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Origins of Rwandan Genocide.


It has been stated that the only thing necessary for evil to triumph is for good men to do nothing. During two weeks in April 1994, up to an estimated million and a half people were murdered, while the world did nothing as it has done many times before regardless of the factors in question. In his book, Origins of Rwandan Genocide, Josias Semujanga analyzes social order, historical factors, political factors, hate speech, and ineffectiveness of humanitarian mechanisms that led to this genocide. He notes that Rwanda is a small island-like country composed of three ethnic groups--Hutus, Tutsis, and Twas--that cannot be adequately categorized by social constructs. Although Hutus and Tutsis share many similarities, there is such a severe conflict between them that the former Rwandan President, Gregore Kayibanda, proposed a two-country solution under which both Hutus and Tutsis would each have their own country upon independence from Belgian colonial rule. As he sees it, the genocide planned two years in advance, was aided by an illusion by the Tutsis that the United Nations forces in Kigali would or could protect them, their reliance on President Juvenal Habyarimana not to commit political suicide by killing them, and on the assumption that President Habyarimana would not be killed.

Semujanga suggests that the introduction of Christianity during colonization of Rwanda changed the Rwandan culture and helped to shape the mental culture that led to genocide. Rwandans have traditionally viewed people as family, friends, and third parties; but, as the influence of the bipolar Christian social identity increased, Christianity replaced the traditional religions as well as the traditional Rwandan view. Christianity led Rwandans to identify people as either friend or foe, especially when the people in question were Hutus or Tutsis. Semujanga suggests this gave rise to stereotypes and prejudices against Tutsis that labeled them as "power-hungry," "dishonest," and "the absolute enemy."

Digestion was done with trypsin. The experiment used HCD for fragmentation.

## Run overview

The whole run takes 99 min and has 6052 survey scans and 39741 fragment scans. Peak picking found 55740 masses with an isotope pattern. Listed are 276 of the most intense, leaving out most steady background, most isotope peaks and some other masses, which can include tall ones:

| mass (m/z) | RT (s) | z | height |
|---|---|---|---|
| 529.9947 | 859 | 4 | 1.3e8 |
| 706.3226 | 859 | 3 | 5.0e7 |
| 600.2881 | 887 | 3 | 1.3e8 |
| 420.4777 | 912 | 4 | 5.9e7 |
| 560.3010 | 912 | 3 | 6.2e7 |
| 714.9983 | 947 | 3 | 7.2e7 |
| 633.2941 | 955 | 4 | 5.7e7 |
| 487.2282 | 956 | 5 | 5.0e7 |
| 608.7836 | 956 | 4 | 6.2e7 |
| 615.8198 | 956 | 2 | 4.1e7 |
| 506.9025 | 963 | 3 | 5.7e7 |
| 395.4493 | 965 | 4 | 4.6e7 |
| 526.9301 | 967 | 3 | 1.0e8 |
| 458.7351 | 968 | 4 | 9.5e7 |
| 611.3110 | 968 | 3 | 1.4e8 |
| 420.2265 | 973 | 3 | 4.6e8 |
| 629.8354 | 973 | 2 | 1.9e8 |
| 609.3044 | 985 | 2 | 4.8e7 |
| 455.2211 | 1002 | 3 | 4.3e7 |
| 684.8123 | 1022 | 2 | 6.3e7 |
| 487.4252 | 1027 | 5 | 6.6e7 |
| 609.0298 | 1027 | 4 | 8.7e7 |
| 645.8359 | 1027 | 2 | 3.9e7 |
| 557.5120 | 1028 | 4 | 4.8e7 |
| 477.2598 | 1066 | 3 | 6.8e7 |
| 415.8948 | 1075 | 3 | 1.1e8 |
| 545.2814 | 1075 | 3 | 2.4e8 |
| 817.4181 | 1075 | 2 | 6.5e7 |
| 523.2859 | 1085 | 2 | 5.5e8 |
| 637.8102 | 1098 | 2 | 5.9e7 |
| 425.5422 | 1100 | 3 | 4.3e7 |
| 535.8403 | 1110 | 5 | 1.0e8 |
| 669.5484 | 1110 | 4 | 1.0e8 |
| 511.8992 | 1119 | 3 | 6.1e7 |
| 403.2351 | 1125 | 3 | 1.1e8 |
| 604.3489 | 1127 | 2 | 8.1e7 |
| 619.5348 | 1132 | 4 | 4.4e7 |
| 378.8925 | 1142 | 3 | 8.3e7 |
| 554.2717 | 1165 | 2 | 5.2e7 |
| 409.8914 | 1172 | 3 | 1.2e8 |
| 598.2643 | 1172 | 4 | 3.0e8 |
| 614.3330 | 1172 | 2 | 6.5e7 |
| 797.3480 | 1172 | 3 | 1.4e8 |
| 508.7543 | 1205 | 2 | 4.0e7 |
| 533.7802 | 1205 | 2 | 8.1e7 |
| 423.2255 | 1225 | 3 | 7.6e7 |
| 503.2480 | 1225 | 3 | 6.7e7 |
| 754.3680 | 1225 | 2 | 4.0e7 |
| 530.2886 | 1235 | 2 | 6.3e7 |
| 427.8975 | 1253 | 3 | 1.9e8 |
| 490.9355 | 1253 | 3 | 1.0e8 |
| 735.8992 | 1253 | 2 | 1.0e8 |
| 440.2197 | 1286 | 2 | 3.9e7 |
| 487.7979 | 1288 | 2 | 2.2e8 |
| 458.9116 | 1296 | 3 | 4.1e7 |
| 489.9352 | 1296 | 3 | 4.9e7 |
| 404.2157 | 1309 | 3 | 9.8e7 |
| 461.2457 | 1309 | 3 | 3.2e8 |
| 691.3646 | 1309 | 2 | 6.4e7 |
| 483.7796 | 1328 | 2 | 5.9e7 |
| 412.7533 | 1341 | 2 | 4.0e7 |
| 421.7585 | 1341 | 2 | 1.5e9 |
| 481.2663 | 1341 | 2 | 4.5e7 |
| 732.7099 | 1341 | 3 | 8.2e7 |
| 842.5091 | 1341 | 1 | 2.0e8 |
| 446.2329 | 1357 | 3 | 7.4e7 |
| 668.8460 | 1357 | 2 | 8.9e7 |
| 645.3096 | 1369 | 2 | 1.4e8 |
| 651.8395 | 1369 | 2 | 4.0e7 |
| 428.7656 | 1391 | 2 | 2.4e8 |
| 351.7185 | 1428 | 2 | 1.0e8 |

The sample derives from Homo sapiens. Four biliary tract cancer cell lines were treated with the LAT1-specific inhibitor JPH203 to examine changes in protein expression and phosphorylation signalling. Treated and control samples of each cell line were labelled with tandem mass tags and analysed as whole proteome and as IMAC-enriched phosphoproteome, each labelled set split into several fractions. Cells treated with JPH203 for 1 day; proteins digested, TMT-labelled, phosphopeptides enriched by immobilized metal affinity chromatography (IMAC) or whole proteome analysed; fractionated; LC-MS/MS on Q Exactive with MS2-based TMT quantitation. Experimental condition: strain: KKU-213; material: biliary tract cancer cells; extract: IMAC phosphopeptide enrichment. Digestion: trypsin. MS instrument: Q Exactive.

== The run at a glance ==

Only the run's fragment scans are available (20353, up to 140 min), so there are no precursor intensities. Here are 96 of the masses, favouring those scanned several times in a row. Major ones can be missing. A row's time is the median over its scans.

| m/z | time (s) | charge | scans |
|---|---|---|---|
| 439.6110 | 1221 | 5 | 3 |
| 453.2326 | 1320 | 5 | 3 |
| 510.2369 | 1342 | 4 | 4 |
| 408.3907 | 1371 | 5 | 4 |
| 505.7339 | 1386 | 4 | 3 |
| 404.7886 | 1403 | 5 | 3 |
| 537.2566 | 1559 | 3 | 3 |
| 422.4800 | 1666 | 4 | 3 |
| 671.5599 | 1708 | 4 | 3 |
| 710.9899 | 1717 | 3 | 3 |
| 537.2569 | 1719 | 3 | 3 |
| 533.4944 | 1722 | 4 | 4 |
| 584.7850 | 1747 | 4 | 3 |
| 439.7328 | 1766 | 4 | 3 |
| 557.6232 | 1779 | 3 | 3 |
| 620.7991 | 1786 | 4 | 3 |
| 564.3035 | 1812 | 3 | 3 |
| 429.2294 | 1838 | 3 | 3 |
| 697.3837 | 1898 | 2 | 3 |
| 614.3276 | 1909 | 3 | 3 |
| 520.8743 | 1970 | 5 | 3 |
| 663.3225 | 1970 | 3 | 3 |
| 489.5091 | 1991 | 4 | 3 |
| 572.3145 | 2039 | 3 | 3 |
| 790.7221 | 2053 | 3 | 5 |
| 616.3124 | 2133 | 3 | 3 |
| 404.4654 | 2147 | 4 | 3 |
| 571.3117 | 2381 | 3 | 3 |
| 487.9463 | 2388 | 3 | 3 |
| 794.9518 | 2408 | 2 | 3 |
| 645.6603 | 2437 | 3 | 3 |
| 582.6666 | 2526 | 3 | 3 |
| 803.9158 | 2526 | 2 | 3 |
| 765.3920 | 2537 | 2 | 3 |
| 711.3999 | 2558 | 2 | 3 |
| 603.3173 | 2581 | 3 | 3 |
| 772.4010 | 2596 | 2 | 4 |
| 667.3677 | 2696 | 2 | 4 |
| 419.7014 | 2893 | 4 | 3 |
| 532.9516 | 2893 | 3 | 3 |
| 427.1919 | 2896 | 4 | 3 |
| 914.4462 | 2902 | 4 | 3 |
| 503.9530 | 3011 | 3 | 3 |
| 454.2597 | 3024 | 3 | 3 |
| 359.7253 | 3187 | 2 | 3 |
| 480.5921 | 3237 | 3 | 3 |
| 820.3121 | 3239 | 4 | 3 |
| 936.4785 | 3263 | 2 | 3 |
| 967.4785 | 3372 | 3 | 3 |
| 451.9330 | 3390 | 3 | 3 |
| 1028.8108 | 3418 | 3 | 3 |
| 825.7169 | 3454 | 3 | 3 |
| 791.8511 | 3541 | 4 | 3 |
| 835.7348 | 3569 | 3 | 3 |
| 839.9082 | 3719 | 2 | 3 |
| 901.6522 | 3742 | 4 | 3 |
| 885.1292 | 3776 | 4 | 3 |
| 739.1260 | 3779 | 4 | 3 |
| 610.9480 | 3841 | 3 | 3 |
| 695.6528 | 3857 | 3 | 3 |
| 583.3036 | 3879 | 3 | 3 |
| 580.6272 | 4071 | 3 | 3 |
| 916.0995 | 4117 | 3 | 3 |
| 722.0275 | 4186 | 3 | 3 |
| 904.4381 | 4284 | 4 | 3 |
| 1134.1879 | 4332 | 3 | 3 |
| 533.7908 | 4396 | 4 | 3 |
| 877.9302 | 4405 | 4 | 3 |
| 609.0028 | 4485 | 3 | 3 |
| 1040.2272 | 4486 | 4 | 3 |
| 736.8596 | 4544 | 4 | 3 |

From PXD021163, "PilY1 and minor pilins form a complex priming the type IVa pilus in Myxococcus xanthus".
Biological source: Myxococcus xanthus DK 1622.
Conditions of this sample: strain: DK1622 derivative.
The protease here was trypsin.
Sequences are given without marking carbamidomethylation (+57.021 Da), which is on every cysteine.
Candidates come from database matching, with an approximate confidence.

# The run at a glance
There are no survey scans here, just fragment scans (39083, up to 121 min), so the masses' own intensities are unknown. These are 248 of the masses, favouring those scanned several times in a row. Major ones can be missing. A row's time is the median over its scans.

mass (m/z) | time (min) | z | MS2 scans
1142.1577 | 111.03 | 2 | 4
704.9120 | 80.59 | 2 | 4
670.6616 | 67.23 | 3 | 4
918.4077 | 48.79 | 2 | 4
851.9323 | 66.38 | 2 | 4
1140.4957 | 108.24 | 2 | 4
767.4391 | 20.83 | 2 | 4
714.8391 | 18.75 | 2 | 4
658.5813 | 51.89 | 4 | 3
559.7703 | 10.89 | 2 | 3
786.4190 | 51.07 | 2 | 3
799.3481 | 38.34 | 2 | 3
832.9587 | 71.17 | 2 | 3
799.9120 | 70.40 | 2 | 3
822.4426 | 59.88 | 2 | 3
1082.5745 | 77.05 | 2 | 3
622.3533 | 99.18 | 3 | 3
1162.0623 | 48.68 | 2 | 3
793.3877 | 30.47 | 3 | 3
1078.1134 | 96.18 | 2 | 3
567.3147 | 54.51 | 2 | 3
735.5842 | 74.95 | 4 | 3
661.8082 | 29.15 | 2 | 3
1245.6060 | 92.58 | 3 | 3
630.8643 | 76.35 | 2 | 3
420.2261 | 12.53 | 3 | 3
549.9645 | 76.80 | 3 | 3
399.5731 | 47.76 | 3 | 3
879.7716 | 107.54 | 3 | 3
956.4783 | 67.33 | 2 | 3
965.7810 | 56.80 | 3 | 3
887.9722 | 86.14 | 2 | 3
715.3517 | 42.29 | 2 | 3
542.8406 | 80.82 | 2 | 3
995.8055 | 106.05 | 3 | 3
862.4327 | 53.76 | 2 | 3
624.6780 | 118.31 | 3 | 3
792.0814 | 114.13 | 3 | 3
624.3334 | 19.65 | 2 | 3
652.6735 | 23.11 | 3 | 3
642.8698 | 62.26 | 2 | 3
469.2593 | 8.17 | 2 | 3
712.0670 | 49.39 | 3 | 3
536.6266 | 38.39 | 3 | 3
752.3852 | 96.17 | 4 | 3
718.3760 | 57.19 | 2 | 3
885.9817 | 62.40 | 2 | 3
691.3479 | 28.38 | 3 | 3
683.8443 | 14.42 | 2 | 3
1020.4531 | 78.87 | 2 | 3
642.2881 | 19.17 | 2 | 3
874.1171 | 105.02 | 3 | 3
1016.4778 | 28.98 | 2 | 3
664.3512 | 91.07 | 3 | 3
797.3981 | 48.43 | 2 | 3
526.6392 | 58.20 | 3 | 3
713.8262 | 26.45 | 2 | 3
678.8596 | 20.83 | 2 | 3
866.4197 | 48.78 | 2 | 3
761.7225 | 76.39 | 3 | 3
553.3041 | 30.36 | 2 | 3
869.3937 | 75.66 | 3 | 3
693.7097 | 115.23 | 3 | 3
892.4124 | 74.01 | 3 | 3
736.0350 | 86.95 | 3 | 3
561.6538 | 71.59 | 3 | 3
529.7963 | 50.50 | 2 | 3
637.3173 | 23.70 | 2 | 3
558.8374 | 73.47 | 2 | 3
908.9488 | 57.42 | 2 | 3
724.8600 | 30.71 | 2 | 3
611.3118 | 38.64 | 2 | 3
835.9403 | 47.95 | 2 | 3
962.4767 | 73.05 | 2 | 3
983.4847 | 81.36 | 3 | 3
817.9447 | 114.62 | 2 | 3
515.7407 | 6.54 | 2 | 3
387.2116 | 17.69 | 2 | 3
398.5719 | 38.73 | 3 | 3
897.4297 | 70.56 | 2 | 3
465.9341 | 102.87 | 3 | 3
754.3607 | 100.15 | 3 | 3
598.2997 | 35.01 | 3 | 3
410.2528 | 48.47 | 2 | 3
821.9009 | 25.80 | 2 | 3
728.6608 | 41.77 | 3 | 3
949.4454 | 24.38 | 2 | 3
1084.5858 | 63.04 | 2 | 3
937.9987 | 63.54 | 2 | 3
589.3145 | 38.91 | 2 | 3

The Belgians recognized the Tutsis as being the most capable of the tribes to rule Rwanda. During the Belgian rule, Tutsis found a niche and advanced their position in Rwanda economically and educationally as feudalists. Hutus, however, were subordinate to both Whites and Tutsis under the same regime, being thought of as merely agricultural workers, and, consequently, they suffered from the Morethan Law that separated Hutu chieftaincies. This situation gave rise to Hutu propaganda demonizing Tutsis and characterizing them as the cause of all their problems.

After independence, Hutus gained control of Rwanda. Semujanga asserts that Hutus used this as an opportunity to undermine Tutsis and they continued to use "false propaganda" of the Tutsis having "usurped Hutu[s] in secondary and higher teaching institutions and in employment, public administration, and the private sector to advance their cause." The actions of Hutus against the Tutsis were not limited to the spreading of mere propaganda, the Hutus used it to legitimate murdering and marginalizing them by forbidding them to educate themselves and play a role in the government, especially the military. This led to the displacement of many Tutsis trying to avoid these measures.